South Africa was at a major turning point in the early 1990s.
Apartheid was coming to an end, a democratic government was being formed, and Nelson Mandela was about to become the first black president of South Africa.
The country needed a new flag to represent its new vision.
South Africa’s New Flag
A public competition was held for the design of the new National flag. Seven thousand designs were received, several of them were presented – but none were chosen.
With the country’s first democratic elections approaching, 74-year old Fred Brownell was asked to design a new national flag – quickly! He had one week to do it. (Luckily, Brownell had been sketching ideas for years.)
South Africa’s new flag was first hoisted during the elections – on April 27, 1994.
Its first official appearance was at the presidential inauguration on May 10, 1994. It became the official symbol of the new democracy and was adopted into South Africa’s new constitution in 1996.
The design of South Africa’s new flag represented the unification of the diverse nation into one democratic state. The “Y” illustrates the convergence and the path ahead.
At the time, it was the only national flag in the world to contain six colors as part of its design.
While officially there is no symbolism to the colors, some thoughts are that the red/orange, white, and blue come from the British and Dutch colonial flags, and the black, gold, and green are from the colors found in the flags of liberation groups, including Nelson Mandela’s ANC (African National Congress) party.
Other theories include…
- the black isosceles triangle: the determination of the black race
- blue: the Atlantic and Indian Oceans or the wide sky overhead; truth, loyalty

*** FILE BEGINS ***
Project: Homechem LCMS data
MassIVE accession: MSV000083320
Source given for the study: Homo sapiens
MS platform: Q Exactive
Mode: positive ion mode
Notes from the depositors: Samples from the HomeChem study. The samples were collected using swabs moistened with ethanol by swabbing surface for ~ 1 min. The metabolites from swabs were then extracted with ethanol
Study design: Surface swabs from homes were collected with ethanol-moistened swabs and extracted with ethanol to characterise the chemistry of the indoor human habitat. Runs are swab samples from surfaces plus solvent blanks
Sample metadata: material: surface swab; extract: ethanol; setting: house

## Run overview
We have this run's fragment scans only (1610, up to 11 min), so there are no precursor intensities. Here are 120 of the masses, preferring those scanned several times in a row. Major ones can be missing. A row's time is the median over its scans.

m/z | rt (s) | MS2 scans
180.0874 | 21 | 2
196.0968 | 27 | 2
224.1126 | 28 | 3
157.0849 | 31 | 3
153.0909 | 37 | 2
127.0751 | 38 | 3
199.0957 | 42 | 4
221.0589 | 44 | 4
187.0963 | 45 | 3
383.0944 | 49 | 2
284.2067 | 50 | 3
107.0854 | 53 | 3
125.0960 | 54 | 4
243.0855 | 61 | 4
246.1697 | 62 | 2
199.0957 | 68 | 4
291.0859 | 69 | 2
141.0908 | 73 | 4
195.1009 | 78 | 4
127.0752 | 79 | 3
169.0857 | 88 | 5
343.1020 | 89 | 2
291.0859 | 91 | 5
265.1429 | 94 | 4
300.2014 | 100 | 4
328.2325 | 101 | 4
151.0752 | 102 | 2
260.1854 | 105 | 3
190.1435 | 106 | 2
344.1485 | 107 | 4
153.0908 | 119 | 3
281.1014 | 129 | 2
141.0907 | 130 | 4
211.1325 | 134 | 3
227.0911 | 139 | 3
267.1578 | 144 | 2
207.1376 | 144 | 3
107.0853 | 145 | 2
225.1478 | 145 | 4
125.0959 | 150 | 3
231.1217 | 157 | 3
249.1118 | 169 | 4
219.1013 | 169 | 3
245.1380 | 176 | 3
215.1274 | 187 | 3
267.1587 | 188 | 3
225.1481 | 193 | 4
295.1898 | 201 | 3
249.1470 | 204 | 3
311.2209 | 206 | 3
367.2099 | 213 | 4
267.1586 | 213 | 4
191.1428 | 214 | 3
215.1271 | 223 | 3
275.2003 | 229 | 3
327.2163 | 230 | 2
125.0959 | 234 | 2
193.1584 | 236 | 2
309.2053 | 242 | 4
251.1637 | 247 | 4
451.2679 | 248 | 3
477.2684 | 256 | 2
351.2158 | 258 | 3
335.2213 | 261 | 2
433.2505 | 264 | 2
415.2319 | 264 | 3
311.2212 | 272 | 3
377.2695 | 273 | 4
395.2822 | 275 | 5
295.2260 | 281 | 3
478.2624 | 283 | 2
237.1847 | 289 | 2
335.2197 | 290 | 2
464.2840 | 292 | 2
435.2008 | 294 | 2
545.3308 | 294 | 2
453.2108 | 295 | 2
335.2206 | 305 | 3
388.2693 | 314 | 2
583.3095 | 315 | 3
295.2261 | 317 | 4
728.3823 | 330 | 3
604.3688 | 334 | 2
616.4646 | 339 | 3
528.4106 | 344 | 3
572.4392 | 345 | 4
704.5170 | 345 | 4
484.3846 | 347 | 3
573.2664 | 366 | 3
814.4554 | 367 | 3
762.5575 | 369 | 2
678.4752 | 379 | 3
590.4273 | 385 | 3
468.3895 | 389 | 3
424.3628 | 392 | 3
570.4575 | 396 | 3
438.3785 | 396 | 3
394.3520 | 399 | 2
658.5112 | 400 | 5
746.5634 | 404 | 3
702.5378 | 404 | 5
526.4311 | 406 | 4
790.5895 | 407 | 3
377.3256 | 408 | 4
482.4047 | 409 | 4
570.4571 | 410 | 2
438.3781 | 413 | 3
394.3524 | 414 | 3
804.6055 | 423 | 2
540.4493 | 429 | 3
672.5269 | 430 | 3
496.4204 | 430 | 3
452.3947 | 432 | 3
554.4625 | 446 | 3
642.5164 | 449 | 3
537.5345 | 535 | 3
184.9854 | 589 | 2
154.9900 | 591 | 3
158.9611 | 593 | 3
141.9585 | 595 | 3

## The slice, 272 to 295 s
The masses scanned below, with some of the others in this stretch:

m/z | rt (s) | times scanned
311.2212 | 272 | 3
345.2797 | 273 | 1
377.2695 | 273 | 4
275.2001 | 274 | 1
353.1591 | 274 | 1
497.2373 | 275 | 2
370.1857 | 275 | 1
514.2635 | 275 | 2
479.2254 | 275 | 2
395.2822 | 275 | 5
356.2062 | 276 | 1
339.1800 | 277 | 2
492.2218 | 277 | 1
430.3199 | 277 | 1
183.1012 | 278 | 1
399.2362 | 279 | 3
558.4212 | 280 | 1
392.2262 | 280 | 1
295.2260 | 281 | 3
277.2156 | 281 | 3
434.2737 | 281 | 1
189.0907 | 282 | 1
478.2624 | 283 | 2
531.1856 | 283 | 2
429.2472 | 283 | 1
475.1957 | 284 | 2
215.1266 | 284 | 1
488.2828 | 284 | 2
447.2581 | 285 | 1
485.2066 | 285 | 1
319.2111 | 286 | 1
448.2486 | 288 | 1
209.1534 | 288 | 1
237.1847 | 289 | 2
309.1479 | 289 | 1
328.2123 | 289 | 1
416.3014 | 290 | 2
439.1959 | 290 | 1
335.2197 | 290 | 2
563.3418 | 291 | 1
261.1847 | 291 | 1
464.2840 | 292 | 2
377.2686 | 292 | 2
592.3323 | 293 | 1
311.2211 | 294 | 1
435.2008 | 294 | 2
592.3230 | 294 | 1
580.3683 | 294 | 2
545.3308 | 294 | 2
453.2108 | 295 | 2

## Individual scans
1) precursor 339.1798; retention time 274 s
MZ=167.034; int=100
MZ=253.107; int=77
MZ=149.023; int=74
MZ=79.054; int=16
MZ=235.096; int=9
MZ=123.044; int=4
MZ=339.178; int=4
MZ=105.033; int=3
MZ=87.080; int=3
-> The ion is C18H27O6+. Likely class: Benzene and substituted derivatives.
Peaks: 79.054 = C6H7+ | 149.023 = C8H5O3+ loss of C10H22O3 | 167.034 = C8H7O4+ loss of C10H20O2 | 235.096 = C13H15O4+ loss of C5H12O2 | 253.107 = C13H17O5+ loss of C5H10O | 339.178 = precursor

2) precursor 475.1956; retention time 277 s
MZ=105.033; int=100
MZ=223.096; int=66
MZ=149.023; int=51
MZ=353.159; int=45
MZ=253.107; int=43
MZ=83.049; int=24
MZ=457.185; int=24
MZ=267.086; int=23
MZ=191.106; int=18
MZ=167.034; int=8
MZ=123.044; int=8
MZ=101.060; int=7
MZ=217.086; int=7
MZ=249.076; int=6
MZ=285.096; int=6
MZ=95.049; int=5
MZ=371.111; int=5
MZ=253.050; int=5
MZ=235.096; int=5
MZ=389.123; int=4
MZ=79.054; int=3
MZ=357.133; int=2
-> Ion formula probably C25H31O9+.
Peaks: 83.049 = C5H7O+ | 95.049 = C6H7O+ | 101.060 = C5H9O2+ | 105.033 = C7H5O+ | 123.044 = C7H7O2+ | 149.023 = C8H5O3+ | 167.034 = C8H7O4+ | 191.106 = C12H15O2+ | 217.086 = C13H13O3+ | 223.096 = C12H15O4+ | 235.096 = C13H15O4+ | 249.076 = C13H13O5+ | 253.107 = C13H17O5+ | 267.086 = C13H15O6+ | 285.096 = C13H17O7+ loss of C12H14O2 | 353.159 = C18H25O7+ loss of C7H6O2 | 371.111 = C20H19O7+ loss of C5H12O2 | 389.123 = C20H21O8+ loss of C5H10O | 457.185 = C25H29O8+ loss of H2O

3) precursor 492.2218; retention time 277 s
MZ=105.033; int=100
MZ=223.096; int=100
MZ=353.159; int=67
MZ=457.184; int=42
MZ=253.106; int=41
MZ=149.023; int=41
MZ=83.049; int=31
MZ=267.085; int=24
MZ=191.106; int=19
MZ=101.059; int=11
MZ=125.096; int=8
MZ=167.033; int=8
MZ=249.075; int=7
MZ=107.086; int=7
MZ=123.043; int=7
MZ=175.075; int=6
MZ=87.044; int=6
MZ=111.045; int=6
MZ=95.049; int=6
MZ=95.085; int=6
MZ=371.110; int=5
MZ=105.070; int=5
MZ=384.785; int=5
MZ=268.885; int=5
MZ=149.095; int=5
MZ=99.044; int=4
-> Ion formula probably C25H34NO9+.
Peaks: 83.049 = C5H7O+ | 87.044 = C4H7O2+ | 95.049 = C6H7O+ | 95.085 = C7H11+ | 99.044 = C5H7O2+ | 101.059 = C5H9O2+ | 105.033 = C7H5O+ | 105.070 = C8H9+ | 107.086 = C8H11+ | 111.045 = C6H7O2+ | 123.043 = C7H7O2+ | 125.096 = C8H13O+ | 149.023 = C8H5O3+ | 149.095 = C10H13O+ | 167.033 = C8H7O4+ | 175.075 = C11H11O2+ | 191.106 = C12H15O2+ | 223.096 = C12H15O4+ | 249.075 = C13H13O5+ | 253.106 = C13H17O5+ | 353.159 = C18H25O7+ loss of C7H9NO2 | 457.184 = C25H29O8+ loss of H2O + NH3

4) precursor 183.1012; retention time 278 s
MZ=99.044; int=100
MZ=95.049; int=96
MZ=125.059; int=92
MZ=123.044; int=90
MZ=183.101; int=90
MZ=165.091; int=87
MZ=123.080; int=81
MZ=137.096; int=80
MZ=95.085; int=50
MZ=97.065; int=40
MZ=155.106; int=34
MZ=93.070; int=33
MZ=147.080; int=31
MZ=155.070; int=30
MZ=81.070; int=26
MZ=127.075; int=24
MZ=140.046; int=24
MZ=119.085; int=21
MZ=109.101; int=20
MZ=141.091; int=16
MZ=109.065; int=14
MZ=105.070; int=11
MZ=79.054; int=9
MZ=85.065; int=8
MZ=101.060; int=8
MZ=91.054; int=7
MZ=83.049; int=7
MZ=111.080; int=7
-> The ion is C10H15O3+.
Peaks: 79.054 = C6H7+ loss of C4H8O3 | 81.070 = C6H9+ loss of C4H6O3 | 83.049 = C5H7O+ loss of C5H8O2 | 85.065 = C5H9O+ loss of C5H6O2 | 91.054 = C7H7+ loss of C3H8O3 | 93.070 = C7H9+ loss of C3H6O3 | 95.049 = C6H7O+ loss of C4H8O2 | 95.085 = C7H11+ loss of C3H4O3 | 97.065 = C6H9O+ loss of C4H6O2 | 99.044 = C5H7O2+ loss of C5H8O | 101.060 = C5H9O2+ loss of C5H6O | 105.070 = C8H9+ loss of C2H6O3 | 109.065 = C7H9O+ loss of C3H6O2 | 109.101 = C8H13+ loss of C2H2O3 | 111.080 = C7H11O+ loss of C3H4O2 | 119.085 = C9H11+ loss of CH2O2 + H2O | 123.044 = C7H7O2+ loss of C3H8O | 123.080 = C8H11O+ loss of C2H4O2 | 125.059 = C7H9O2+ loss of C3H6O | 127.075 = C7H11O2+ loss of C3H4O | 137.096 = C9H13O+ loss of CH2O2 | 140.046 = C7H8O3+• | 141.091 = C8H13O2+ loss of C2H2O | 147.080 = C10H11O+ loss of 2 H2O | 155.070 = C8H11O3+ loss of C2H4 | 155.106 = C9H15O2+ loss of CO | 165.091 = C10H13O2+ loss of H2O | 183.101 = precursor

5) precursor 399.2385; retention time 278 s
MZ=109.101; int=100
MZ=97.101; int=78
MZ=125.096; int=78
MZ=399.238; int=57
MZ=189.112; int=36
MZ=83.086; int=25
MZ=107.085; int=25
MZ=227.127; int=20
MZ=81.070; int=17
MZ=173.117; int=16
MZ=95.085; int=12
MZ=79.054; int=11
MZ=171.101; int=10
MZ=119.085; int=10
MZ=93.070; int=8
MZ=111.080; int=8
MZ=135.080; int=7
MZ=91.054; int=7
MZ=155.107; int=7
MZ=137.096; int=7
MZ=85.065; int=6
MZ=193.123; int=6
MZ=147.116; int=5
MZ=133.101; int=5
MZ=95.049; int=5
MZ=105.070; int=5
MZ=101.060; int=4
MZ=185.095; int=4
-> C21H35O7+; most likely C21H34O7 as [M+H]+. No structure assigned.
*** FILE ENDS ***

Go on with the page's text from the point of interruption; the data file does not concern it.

- red: the bloodshed during the wars; bravery; strength
- green: fertility of the land; love, hope, and joy for the land
- yellow: the mineral wealth that is below the soil; gold
- white: the white population; honesty; peace
The South African flag is to be displayed horizontally with the black triangle to the left and the red band on the top or vertically (rotated 90 degrees and reversed) with the black triangle at the top and the red band to the left. The flag is to be hoisted briskly and lowered ceremoniously.
It is expected that people stand at attention when it is being hoisted and lowered, with their hats off, and their right hand over their heart in a salute.
The flag should never touch the ground, never be used to drape over things, and never be used to start or finish a competition or a race.
South Africa’s flag doesn’t have a nickname, but suggestions from the public included: Unity Flag, Southern Crane, Southern Union, Oranje Union, Rainbow Salad, Ama Flappa Flappa, Madiba or Madiba’s Rainbow (Madiba is Nelson Mandela’s clan name), the Mandela Flag, and Nelson.
Mostly people just refer to it as “Rainbow” flag.
Which do you like? Can you think of another nickname for the South African flag? Does your country’s flag have a nickname?
In addition to the new flag, South Africa created a new national anthem – merging the old official and unofficial anthems together.
The lyrics include the five most widely spoken of South Africa’s 11 official languages – Xhosa, Zulu, Sesotho, Afrikaans, and English.
Flag Puzzle Activity
Download the Flag Puzzles. (Black/white and color versions are included.)
- Cut the puzzle pieces on the dotted lines and assemble.
- Glue on a sheet of paper.
- Color the black and white flag.
- Make your own puzzle: Cut out one of the flags. Fold it several times. Unfold it and cut along the fold creases. Reassemble. (The number of times you fold it will depend on the child’s age/ability with puzzles).
- Attach the flag to a straw or a stick.
Engage young explorers in a variety of activities to learn about the geography and culture of South Africa. The final product makes a wonderful artifact to share and keep.
Welcome to our Olympics for Kids series! The Olympics are a wonderful opportunity to teach kids about the world and explore cultures together.
Today, you can find more geography and flag posts about various countries thanks to our participating bloggers:
All about Chile, Multicultural Kid Blogs; France, Places Where the Olympics Took Place – La Cité des Vents; Brazilian Flag Infographic – The Piri-Piri Lexicon; Flying the Dutch Flag, Expat Life with a Double Buggy
Don’t forget that you can also download our Summer Games Unit activity pack to learn more about the world and have fun during the Olympics.